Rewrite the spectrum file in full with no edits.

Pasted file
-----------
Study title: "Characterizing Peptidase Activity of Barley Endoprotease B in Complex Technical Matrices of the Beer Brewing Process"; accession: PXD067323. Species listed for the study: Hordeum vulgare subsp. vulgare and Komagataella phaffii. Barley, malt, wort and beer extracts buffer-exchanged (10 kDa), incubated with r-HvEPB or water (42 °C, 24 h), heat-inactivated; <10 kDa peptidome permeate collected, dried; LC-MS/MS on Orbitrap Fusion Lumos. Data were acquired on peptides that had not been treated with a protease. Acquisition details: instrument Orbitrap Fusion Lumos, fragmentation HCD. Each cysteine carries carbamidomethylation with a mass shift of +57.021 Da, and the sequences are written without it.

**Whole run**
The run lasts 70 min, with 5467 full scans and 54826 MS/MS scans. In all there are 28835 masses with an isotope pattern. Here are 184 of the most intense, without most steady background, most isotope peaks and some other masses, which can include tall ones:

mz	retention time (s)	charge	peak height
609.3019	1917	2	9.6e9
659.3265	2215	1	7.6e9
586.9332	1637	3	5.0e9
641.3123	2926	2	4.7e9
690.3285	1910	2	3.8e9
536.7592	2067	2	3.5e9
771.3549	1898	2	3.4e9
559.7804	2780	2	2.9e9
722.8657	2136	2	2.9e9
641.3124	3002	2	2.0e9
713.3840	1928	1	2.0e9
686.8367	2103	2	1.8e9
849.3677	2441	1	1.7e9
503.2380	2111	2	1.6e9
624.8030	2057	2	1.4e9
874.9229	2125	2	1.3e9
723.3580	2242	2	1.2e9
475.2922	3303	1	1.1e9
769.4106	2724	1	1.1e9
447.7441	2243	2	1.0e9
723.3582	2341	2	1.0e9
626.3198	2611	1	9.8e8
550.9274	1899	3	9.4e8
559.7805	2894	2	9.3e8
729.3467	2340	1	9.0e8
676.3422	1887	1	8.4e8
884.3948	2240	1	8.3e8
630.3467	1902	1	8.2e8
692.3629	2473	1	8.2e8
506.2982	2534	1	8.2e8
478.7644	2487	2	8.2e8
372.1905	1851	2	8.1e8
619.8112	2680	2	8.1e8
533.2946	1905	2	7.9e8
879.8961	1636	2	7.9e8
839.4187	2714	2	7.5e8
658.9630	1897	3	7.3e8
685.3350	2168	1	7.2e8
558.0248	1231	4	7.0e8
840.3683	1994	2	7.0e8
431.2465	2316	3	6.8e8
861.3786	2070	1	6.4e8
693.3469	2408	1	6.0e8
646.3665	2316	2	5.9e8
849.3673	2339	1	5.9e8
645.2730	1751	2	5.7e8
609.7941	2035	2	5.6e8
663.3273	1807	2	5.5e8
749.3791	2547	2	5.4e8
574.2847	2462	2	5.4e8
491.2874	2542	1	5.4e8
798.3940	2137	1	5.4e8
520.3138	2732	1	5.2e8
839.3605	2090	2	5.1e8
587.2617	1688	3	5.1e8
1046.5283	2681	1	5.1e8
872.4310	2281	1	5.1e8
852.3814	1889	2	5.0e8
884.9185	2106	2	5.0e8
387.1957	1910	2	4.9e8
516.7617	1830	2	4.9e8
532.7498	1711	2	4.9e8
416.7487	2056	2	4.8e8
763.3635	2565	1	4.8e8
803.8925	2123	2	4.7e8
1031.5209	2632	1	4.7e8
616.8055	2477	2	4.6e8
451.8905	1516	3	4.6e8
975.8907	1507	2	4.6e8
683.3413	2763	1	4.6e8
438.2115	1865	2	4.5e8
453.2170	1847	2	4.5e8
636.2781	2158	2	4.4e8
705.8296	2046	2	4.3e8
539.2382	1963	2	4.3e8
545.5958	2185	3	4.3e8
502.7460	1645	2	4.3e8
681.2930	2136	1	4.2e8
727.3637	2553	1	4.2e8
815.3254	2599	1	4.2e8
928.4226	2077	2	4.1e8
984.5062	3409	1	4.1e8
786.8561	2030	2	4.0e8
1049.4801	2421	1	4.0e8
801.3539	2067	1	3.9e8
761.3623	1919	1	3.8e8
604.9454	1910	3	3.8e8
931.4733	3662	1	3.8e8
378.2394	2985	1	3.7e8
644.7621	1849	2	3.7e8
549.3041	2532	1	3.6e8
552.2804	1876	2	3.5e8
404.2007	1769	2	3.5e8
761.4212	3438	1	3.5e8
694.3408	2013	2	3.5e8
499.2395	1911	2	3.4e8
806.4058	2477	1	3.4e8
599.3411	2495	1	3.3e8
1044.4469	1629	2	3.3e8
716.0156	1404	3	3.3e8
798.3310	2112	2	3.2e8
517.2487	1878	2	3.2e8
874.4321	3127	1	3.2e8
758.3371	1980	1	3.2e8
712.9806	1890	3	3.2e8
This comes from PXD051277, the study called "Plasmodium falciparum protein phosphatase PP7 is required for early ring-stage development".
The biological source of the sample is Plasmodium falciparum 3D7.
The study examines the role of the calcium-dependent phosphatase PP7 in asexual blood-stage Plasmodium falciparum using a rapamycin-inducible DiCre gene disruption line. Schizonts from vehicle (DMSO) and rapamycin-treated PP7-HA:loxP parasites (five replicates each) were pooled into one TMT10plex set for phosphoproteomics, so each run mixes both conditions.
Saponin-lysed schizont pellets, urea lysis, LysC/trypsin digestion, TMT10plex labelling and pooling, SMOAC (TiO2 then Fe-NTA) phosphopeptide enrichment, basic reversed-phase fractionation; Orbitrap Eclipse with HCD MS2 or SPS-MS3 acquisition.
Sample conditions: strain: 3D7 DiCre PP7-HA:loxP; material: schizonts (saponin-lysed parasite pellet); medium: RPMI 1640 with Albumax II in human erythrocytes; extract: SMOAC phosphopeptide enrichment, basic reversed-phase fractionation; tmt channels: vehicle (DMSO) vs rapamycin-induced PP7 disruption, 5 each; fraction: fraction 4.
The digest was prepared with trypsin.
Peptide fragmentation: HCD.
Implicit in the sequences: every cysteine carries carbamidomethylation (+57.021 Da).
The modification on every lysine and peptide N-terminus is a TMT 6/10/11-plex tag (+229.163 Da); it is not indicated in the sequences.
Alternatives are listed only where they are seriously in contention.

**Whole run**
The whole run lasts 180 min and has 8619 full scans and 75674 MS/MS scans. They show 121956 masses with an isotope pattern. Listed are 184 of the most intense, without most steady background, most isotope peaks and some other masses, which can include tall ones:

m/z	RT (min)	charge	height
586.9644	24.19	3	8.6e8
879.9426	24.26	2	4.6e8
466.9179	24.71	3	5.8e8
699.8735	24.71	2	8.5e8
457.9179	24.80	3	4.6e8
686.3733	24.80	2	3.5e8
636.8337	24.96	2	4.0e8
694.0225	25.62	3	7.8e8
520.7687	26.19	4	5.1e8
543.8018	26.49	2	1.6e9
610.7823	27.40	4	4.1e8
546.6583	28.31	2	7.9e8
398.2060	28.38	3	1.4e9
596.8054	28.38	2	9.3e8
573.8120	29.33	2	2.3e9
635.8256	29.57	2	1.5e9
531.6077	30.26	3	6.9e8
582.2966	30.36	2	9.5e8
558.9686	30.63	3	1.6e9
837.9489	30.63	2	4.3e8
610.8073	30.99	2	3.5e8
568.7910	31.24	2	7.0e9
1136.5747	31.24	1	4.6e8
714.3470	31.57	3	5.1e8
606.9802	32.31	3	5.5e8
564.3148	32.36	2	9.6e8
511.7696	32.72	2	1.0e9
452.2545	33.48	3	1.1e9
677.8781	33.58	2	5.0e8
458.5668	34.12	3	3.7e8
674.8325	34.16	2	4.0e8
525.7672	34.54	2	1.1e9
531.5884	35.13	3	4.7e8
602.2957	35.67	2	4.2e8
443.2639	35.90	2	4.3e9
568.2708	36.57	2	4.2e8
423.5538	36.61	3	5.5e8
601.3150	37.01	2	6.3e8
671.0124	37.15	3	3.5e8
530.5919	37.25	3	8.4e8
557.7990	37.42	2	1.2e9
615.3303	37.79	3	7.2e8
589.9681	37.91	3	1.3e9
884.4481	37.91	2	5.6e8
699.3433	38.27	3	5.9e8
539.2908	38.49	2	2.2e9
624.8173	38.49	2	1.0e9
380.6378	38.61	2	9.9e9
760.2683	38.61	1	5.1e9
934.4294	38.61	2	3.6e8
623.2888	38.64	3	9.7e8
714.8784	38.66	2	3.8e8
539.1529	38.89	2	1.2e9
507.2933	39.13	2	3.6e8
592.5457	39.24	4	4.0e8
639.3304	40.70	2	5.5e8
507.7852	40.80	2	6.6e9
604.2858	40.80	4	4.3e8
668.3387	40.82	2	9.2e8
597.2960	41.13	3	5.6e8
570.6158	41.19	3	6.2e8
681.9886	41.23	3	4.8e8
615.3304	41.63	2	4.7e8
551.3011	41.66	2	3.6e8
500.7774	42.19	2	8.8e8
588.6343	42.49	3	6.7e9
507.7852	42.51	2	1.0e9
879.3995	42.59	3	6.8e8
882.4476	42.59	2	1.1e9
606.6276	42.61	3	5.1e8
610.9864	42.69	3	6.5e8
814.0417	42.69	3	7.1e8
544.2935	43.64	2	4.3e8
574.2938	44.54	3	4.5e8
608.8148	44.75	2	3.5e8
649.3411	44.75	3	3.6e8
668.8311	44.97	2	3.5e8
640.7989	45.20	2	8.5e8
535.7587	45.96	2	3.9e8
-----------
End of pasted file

Study title: "Characterizing Peptidase Activity of Barley Endoprotease B in Complex Technical Matrices of the Beer Brewing Process"; accession: PXD067323. Species listed for the study: Hordeum vulgare subsp. vulgare and Komagataella phaffii. Barley, malt, wort and beer extracts buffer-exchanged (10 kDa), incubated with r-HvEPB or water (42 °C, 24 h), heat-inactivated; <10 kDa peptidome permeate collected, dried; LC-MS/MS on Orbitrap Fusion Lumos. Data were acquired on peptides that had not been treated with a protease. Acquisition details: instrument Orbitrap Fusion Lumos, fragmentation HCD. Each cysteine carries carbamidomethylation with a mass shift of +57.021 Da, and the sequences are written without it.

**Whole run**
The run lasts 70 min, with 5467 full scans and 54826 MS/MS scans. In all there are 28835 masses with an isotope pattern. Here are 184 of the most intense, without most steady background, most isotope peaks and some other masses, which can include tall ones:

mz	retention time (s)	charge	peak height
609.3019	1917	2	9.6e9
659.3265	2215	1	7.6e9
586.9332	1637	3	5.0e9
641.3123	2926	2	4.7e9
690.3285	1910	2	3.8e9
536.7592	2067	2	3.5e9
771.3549	1898	2	3.4e9
559.7804	2780	2	2.9e9
722.8657	2136	2	2.9e9
641.3124	3002	2	2.0e9
713.3840	1928	1	2.0e9
686.8367	2103	2	1.8e9
849.3677	2441	1	1.7e9
503.2380	2111	2	1.6e9
624.8030	2057	2	1.4e9
874.9229	2125	2	1.3e9
723.3580	2242	2	1.2e9
475.2922	3303	1	1.1e9
769.4106	2724	1	1.1e9
447.7441	2243	2	1.0e9
723.3582	2341	2	1.0e9
626.3198	2611	1	9.8e8
550.9274	1899	3	9.4e8
559.7805	2894	2	9.3e8
729.3467	2340	1	9.0e8
676.3422	1887	1	8.4e8
884.3948	2240	1	8.3e8
630.3467	1902	1	8.2e8
692.3629	2473	1	8.2e8
506.2982	2534	1	8.2e8
478.7644	2487	2	8.2e8
372.1905	1851	2	8.1e8
619.8112	2680	2	8.1e8
533.2946	1905	2	7.9e8
879.8961	1636	2	7.9e8
839.4187	2714	2	7.5e8
658.9630	1897	3	7.3e8
685.3350	2168	1	7.2e8
558.0248	1231	4	7.0e8
840.3683	1994	2	7.0e8
431.2465	2316	3	6.8e8
861.3786	2070	1	6.4e8
693.3469	2408	1	6.0e8
646.3665	2316	2	5.9e8
849.3673	2339	1	5.9e8
645.2730	1751	2	5.7e8
609.7941	2035	2	5.6e8
663.3273	1807	2	5.5e8
749.3791	2547	2	5.4e8
574.2847	2462	2	5.4e8
491.2874	2542	1	5.4e8
798.3940	2137	1	5.4e8
520.3138	2732	1	5.2e8
839.3605	2090	2	5.1e8
587.2617	1688	3	5.1e8
1046.5283	2681	1	5.1e8
872.4310	2281	1	5.1e8
852.3814	1889	2	5.0e8
884.9185	2106	2	5.0e8
387.1957	1910	2	4.9e8
516.7617	1830	2	4.9e8
532.7498	1711	2	4.9e8
416.7487	2056	2	4.8e8
763.3635	2565	1	4.8e8
803.8925	2123	2	4.7e8
1031.5209	2632	1	4.7e8
616.8055	2477	2	4.6e8
451.8905	1516	3	4.6e8
975.8907	1507	2	4.6e8
683.3413	2763	1	4.6e8
438.2115	1865	2	4.5e8
453.2170	1847	2	4.5e8
636.2781	2158	2	4.4e8
705.8296	2046	2	4.3e8
539.2382	1963	2	4.3e8
545.5958	2185	3	4.3e8
502.7460	1645	2	4.3e8
681.2930	2136	1	4.2e8
727.3637	2553	1	4.2e8
815.3254	2599	1	4.2e8
928.4226	2077	2	4.1e8
984.5062	3409	1	4.1e8
786.8561	2030	2	4.0e8
1049.4801	2421	1	4.0e8
801.3539	2067	1	3.9e8
761.3623	1919	1	3.8e8
604.9454	1910	3	3.8e8
931.4733	3662	1	3.8e8
378.2394	2985	1	3.7e8
644.7621	1849	2	3.7e8
549.3041	2532	1	3.6e8
552.2804	1876	2	3.5e8
404.2007	1769	2	3.5e8
761.4212	3438	1	3.5e8
694.3408	2013	2	3.5e8
499.2395	1911	2	3.4e8
806.4058	2477	1	3.4e8
599.3411	2495	1	3.3e8
1044.4469	1629	2	3.3e8
716.0156	1404	3	3.3e8
798.3310	2112	2	3.2e8
517.2487	1878	2	3.2e8
874.4321	3127	1	3.2e8
758.3371	1980	1	3.2e8
712.9806	1890	3	3.2e8
This comes from PXD051277, the study called "Plasmodium falciparum protein phosphatase PP7 is required for early ring-stage development".
The biological source of the sample is Plasmodium falciparum 3D7.
The study examines the role of the calcium-dependent phosphatase PP7 in asexual blood-stage Plasmodium falciparum using a rapamycin-inducible DiCre gene disruption line. Schizonts from vehicle (DMSO) and rapamycin-treated PP7-HA:loxP parasites (five replicates each) were pooled into one TMT10plex set for phosphoproteomics, so each run mixes both conditions.
Saponin-lysed schizont pellets, urea lysis, LysC/trypsin digestion, TMT10plex labelling and pooling, SMOAC (TiO2 then Fe-NTA) phosphopeptide enrichment, basic reversed-phase fractionation; Orbitrap Eclipse with HCD MS2 or SPS-MS3 acquisition.
Sample conditions: strain: 3D7 DiCre PP7-HA:loxP; material: schizonts (saponin-lysed parasite pellet); medium: RPMI 1640 with Albumax II in human erythrocytes; extract: SMOAC phosphopeptide enrichment, basic reversed-phase fractionation; tmt channels: vehicle (DMSO) vs rapamycin-induced PP7 disruption, 5 each; fraction: fraction 4.
The digest was prepared with trypsin.
Peptide fragmentation: HCD.
Implicit in the sequences: every cysteine carries carbamidomethylation (+57.021 Da).
The modification on every lysine and peptide N-terminus is a TMT 6/10/11-plex tag (+229.163 Da); it is not indicated in the sequences.
Alternatives are listed only where they are seriously in contention.

**Whole run**
The whole run lasts 180 min and has 8619 full scans and 75674 MS/MS scans. They show 121956 masses with an isotope pattern. Listed are 184 of the most intense, without most steady background, most isotope peaks and some other masses, which can include tall ones:

m/z	RT (min)	charge	height
586.9644	24.19	3	8.6e8
879.9426	24.26	2	4.6e8
466.9179	24.71	3	5.8e8
699.8735	24.71	2	8.5e8
457.9179	24.80	3	4.6e8
686.3733	24.80	2	3.5e8
636.8337	24.96	2	4.0e8
694.0225	25.62	3	7.8e8
520.7687	26.19	4	5.1e8
543.8018	26.49	2	1.6e9
610.7823	27.40	4	4.1e8
546.6583	28.31	2	7.9e8
398.2060	28.38	3	1.4e9
596.8054	28.38	2	9.3e8
573.8120	29.33	2	2.3e9
635.8256	29.57	2	1.5e9
531.6077	30.26	3	6.9e8
582.2966	30.36	2	9.5e8
558.9686	30.63	3	1.6e9
837.9489	30.63	2	4.3e8
610.8073	30.99	2	3.5e8
568.7910	31.24	2	7.0e9
1136.5747	31.24	1	4.6e8
714.3470	31.57	3	5.1e8
606.9802	32.31	3	5.5e8
564.3148	32.36	2	9.6e8
511.7696	32.72	2	1.0e9
452.2545	33.48	3	1.1e9
677.8781	33.58	2	5.0e8
458.5668	34.12	3	3.7e8
674.8325	34.16	2	4.0e8
525.7672	34.54	2	1.1e9
531.5884	35.13	3	4.7e8
602.2957	35.67	2	4.2e8
443.2639	35.90	2	4.3e9
568.2708	36.57	2	4.2e8
423.5538	36.61	3	5.5e8
601.3150	37.01	2	6.3e8
671.0124	37.15	3	3.5e8
530.5919	37.25	3	8.4e8
557.7990	37.42	2	1.2e9
615.3303	37.79	3	7.2e8
589.9681	37.91	3	1.3e9
884.4481	37.91	2	5.6e8
699.3433	38.27	3	5.9e8
539.2908	38.49	2	2.2e9
624.8173	38.49	2	1.0e9
380.6378	38.61	2	9.9e9
760.2683	38.61	1	5.1e9
934.4294	38.61	2	3.6e8
623.2888	38.64	3	9.7e8
714.8784	38.66	2	3.8e8
539.1529	38.89	2	1.2e9
507.2933	39.13	2	3.6e8
592.5457	39.24	4	4.0e8
639.3304	40.70	2	5.5e8
507.7852	40.80	2	6.6e9
604.2858	40.80	4	4.3e8
668.3387	40.82	2	9.2e8
597.2960	41.13	3	5.6e8
570.6158	41.19	3	6.2e8
681.9886	41.23	3	4.8e8
615.3304	41.63	2	4.7e8
551.3011	41.66	2	3.6e8
500.7774	42.19	2	8.8e8
588.6343	42.49	3	6.7e9
507.7852	42.51	2	1.0e9
879.3995	42.59	3	6.8e8
882.4476	42.59	2	1.1e9
606.6276	42.61	3	5.1e8
610.9864	42.69	3	6.5e8
814.0417	42.69	3	7.1e8
544.2935	43.64	2	4.3e8
574.2938	44.54	3	4.5e8
608.8148	44.75	2	3.5e8
649.3411	44.75	3	3.6e8
668.8311	44.97	2	3.5e8
640.7989	45.20	2	8.5e8
535.7587	45.96	2	3.9e8